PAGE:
The present invention is an illumination device for simulating neon or similar lighting using a light source and phosphorescent dye, and that also has a means for varying the intensity of the light emitted by the light source to produce certain color changing effects in the device.
The light source 12 is for emitting light of a first predetermined hue, as discussed above. Although it is contemplated that various types of light sources could be utilized, the preferred light source 12 is a plurality of light-emitting diodes (LEDs). Preferably, the LEDs are arranged in a series to form an elongated pattern for the simulation of neon lighting; however, alternate configurations are certainly possible within the spirit and scope of the claimed invention.
The light-transmitting medium 14 has a predetermined density of phosphorescent dye. Phosphorescent dye, similar to the fluorescent dye described above, absorbs light having a higher energy color or hue, and then emits light having a lower energy color or hue. However, unlike fluorescent dyes, which can emit their light in picoseconds, phosphorescent dyes absorb and emit light at a much slower rate.
The light-transmitting medium 14 is positioned adjacent the light source 12 for receiving light emitted from the light source 12. Thus, the phosphorescent dye of the light-transmitting medium 14 will emit light of a second color or hue following absorption of light of the first hue from the light source 12. The light-transmitting medium 14 is further positioned such that an observer of the device perceives light that is different than the predetermined first hue of the light source 12. As shown in the embodiment of
The waveguide 16 is positioned adjacent the light-transmitting medium 14 for receiving light of the first hue and light of the second hue. The waveguide 16 has both optical waveguide and light scattering properties, in order to mix the various light components into homogeneity and to provide a uniform light intensity pattern along the waveguide.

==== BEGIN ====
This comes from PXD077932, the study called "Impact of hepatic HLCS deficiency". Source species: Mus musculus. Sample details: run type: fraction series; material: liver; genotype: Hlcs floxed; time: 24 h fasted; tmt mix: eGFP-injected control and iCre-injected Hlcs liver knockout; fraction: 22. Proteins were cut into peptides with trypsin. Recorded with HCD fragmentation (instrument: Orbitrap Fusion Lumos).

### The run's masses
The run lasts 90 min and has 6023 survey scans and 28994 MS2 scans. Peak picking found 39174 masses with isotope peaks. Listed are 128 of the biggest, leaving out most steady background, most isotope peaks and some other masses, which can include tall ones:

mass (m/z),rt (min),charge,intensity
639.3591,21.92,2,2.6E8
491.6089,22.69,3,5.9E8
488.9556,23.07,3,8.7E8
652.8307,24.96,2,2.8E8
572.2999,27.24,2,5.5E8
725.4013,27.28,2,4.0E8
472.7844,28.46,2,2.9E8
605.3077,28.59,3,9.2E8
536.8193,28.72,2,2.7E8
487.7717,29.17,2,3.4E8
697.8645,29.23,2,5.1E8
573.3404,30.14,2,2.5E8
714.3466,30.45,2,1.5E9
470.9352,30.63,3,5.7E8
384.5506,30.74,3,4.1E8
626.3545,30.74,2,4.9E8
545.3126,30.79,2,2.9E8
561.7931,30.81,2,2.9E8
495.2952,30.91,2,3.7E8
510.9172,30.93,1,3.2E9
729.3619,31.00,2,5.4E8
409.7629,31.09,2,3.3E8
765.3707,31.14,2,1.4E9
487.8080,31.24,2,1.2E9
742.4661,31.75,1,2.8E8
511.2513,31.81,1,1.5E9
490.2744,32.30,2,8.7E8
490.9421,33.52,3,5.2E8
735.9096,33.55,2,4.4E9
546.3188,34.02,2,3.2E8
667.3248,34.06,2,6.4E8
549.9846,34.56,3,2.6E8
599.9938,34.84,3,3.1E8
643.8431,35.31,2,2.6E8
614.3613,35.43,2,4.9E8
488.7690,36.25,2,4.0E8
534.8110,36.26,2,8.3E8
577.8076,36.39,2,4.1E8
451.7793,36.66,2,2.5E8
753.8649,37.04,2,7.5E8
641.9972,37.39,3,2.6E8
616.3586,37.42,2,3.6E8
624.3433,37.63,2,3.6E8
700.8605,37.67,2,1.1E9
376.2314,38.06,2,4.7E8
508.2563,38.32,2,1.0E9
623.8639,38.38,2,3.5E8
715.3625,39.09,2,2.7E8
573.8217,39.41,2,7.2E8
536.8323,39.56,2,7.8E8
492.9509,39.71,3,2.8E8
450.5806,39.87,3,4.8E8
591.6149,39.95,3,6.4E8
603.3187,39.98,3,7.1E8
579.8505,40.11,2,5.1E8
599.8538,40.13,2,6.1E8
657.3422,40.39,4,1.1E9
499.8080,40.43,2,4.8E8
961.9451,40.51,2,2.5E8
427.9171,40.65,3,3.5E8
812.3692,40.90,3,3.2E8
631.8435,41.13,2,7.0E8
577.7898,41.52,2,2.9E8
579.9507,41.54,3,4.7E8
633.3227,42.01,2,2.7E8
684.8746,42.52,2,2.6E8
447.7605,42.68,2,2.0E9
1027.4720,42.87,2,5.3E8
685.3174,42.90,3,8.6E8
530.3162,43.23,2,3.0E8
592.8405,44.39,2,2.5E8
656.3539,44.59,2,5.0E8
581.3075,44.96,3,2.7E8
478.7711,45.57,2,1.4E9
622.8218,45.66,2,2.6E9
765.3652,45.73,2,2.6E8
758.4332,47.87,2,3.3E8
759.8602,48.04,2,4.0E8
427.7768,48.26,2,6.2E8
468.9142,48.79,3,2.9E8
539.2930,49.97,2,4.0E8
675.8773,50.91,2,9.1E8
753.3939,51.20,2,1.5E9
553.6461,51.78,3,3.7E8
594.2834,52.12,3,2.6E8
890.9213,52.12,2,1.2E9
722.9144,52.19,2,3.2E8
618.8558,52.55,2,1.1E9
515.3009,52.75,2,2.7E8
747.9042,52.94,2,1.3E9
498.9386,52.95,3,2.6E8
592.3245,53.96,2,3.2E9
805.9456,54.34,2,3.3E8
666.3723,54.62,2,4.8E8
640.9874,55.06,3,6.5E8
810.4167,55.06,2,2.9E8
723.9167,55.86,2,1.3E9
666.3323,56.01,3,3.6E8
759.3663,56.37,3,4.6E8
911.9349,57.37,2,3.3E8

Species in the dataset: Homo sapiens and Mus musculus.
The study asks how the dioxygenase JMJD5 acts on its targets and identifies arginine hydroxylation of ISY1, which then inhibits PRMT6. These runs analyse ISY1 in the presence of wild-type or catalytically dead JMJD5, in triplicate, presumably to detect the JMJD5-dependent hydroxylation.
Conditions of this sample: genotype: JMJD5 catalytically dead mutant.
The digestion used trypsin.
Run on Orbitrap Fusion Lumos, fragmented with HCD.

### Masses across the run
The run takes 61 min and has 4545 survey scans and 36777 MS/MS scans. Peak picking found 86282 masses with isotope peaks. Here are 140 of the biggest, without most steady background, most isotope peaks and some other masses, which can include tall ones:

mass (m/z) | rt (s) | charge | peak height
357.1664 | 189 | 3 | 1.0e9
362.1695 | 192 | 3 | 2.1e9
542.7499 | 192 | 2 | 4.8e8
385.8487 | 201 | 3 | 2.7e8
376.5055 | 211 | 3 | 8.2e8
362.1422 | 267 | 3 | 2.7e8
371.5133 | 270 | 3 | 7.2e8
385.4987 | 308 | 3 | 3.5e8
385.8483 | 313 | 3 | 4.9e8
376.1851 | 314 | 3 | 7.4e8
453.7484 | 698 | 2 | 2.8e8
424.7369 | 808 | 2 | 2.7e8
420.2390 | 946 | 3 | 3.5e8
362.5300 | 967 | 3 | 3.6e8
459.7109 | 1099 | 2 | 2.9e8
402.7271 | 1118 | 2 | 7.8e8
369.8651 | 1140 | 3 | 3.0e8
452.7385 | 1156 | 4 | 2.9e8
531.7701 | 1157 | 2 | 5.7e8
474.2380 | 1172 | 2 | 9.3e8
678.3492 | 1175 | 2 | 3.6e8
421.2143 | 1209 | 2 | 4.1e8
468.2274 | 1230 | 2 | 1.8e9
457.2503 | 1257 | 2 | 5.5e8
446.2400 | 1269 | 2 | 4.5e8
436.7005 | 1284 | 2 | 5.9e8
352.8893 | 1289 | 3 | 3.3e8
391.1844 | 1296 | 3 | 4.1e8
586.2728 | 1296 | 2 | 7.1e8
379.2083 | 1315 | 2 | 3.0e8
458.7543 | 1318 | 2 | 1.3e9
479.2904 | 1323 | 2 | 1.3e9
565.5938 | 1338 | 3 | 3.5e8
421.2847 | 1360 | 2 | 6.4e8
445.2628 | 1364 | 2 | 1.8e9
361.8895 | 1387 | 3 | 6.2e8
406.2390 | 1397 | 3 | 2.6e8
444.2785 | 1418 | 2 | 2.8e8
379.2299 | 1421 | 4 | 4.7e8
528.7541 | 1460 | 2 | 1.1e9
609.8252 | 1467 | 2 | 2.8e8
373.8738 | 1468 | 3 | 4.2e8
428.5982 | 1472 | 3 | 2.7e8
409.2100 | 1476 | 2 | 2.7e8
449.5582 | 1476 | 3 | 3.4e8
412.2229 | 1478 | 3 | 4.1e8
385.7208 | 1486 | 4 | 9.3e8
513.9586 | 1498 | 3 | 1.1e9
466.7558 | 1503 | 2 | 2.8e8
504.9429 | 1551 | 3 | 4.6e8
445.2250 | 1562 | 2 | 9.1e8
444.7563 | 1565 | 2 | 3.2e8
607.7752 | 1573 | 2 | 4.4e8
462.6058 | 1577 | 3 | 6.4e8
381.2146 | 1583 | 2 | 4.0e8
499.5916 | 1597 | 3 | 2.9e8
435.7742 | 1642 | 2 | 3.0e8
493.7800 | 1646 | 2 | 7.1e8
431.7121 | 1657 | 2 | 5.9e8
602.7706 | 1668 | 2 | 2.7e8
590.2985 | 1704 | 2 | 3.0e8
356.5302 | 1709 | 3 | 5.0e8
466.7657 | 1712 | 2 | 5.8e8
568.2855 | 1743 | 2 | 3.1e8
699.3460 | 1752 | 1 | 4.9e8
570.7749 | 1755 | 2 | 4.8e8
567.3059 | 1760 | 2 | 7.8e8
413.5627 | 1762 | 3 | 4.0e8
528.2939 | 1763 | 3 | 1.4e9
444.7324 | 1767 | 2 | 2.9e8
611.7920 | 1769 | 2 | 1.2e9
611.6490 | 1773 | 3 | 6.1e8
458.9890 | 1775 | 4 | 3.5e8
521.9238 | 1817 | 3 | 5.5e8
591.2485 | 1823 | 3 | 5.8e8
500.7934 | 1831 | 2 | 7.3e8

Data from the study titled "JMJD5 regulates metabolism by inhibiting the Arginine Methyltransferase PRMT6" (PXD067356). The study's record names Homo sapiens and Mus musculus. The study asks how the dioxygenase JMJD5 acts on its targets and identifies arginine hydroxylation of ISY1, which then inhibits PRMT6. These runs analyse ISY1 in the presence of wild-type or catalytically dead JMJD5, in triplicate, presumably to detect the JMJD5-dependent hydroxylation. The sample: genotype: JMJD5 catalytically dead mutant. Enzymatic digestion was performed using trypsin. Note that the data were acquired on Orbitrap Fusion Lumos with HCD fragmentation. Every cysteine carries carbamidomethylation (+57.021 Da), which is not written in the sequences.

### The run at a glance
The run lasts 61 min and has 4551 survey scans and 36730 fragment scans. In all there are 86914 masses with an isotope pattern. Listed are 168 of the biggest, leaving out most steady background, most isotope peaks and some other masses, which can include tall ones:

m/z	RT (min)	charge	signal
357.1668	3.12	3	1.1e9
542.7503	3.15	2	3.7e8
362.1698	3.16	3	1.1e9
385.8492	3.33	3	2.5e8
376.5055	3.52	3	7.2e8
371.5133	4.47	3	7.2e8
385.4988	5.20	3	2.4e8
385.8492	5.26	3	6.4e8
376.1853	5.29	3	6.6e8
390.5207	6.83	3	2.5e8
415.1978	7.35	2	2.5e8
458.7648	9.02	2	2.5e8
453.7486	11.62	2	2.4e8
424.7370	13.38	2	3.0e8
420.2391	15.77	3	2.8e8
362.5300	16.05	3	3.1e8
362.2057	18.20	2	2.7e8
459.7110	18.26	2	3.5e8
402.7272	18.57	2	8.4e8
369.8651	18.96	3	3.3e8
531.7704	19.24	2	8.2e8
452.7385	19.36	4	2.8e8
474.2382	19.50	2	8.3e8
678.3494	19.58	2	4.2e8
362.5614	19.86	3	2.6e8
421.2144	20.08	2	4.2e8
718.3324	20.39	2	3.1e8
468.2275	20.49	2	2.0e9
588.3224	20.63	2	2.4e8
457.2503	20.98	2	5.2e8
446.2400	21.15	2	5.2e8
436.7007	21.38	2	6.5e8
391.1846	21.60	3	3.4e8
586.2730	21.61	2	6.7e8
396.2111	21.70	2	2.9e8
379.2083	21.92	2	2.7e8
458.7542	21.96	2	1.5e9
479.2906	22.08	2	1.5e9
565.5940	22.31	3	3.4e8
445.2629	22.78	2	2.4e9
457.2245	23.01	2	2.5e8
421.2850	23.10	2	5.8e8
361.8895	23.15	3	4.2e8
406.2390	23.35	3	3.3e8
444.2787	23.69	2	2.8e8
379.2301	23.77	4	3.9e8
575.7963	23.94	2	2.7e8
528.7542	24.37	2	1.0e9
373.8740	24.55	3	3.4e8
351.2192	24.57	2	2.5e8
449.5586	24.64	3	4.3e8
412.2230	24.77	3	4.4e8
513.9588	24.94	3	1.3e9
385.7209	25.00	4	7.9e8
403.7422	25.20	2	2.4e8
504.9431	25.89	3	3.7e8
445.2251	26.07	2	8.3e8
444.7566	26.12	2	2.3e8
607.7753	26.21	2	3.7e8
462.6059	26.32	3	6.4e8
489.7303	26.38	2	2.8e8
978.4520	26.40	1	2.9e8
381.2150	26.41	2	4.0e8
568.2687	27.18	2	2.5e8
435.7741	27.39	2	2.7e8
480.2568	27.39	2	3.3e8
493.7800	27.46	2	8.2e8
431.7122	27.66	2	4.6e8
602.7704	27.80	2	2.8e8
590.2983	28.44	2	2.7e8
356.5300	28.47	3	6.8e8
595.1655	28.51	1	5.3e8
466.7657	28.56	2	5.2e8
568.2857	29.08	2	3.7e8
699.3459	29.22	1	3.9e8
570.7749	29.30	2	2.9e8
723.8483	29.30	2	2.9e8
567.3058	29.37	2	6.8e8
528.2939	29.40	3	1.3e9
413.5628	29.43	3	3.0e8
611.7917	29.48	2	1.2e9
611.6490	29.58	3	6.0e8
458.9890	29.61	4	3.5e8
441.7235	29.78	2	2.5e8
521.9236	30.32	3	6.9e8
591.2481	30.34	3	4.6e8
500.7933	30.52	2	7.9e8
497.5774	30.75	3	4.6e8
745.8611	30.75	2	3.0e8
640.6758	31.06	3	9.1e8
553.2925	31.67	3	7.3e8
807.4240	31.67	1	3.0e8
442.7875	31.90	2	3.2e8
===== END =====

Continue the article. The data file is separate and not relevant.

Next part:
Any of the exemplary illumination device configurations described herein could also have fluorescent dyes, as described in commonly assigned and co-pending U.S. patent application Ser. No. 10/455,639, in addition to the subject phosphorescent dye. Additionally, it should be understood that phosphorescent dye described could also include a combination of individual dyes. This description is intended to cover all combinations and perturbations between fluorescent and phosphorescent dyes.
Referring to the exemplary illumination device configurations shown in
Means 18, 118, 218 for varying the intensity of the light emitted by the light source 12, 112, 212 are know in the art, and include: switching power supplies; function or waveform generators; rheostats or dimmer-switches; and simple on-off switches. Such means 18 are preferably capable of generating pulses or other power signal waveforms, including square waves and sine waves. Also, such means 18, 118, 218 are most likely capable of controlling the characteristics, such as the shape, duty cycle, amplitude and frequency of the power signal waveform.
As mentioned above, the preferred light source 312 is a plurality of light-emitting diodes (LEDs) having a first predetermined hue. More specifically now, the LEDs utilized in the exemplary embodiment discussed herein are high-intensity, blue-colored LEDs having a hue of approximately 465-470 nm. Blue is a higher energy color in the spectrum, and the availability of high-intensity, high-output LEDs in this color makes them preferable for exciting phosphorescent dyes for emitting a range of lower-energy hues, and, therefore, producing a range of perceived hues. As shown, the LEDs can be arranged in an elongated pattern to form a string or strings of lights to facilitate the simulation of a neon tube. For example, the LEDs can be mounted on a circuit board in a substantially linear array or series, as shown.
The light-transmitting medium 314 of the exemplary illumination device 310 is an intermediate member extending along and positioned adjacent the light source 312. The light-transmitting medium 314, as shown, has a light-receiving surface 320 for receiving light emitted from said light source 312 and a light-emitting surface 322 for emitting light into the waveguide 316. Thus, the light-transmitting medium 314 is, in effect, a color conversion system where the phosphorescent dye absorbs light of a first hue emitted by said light source 312, and emits light of a second, lower-energy hue. By selecting a density of phosphorescent dye that will allow a portion of the light from the light source 312 to be transmitted or “leak” through the light-transmitting medium 314 without being absorbed by the dye, light observed along the light-emitting surface 322 of the light color conversion system will be perceived as having a color or hue different that the light of the first predetermined hue.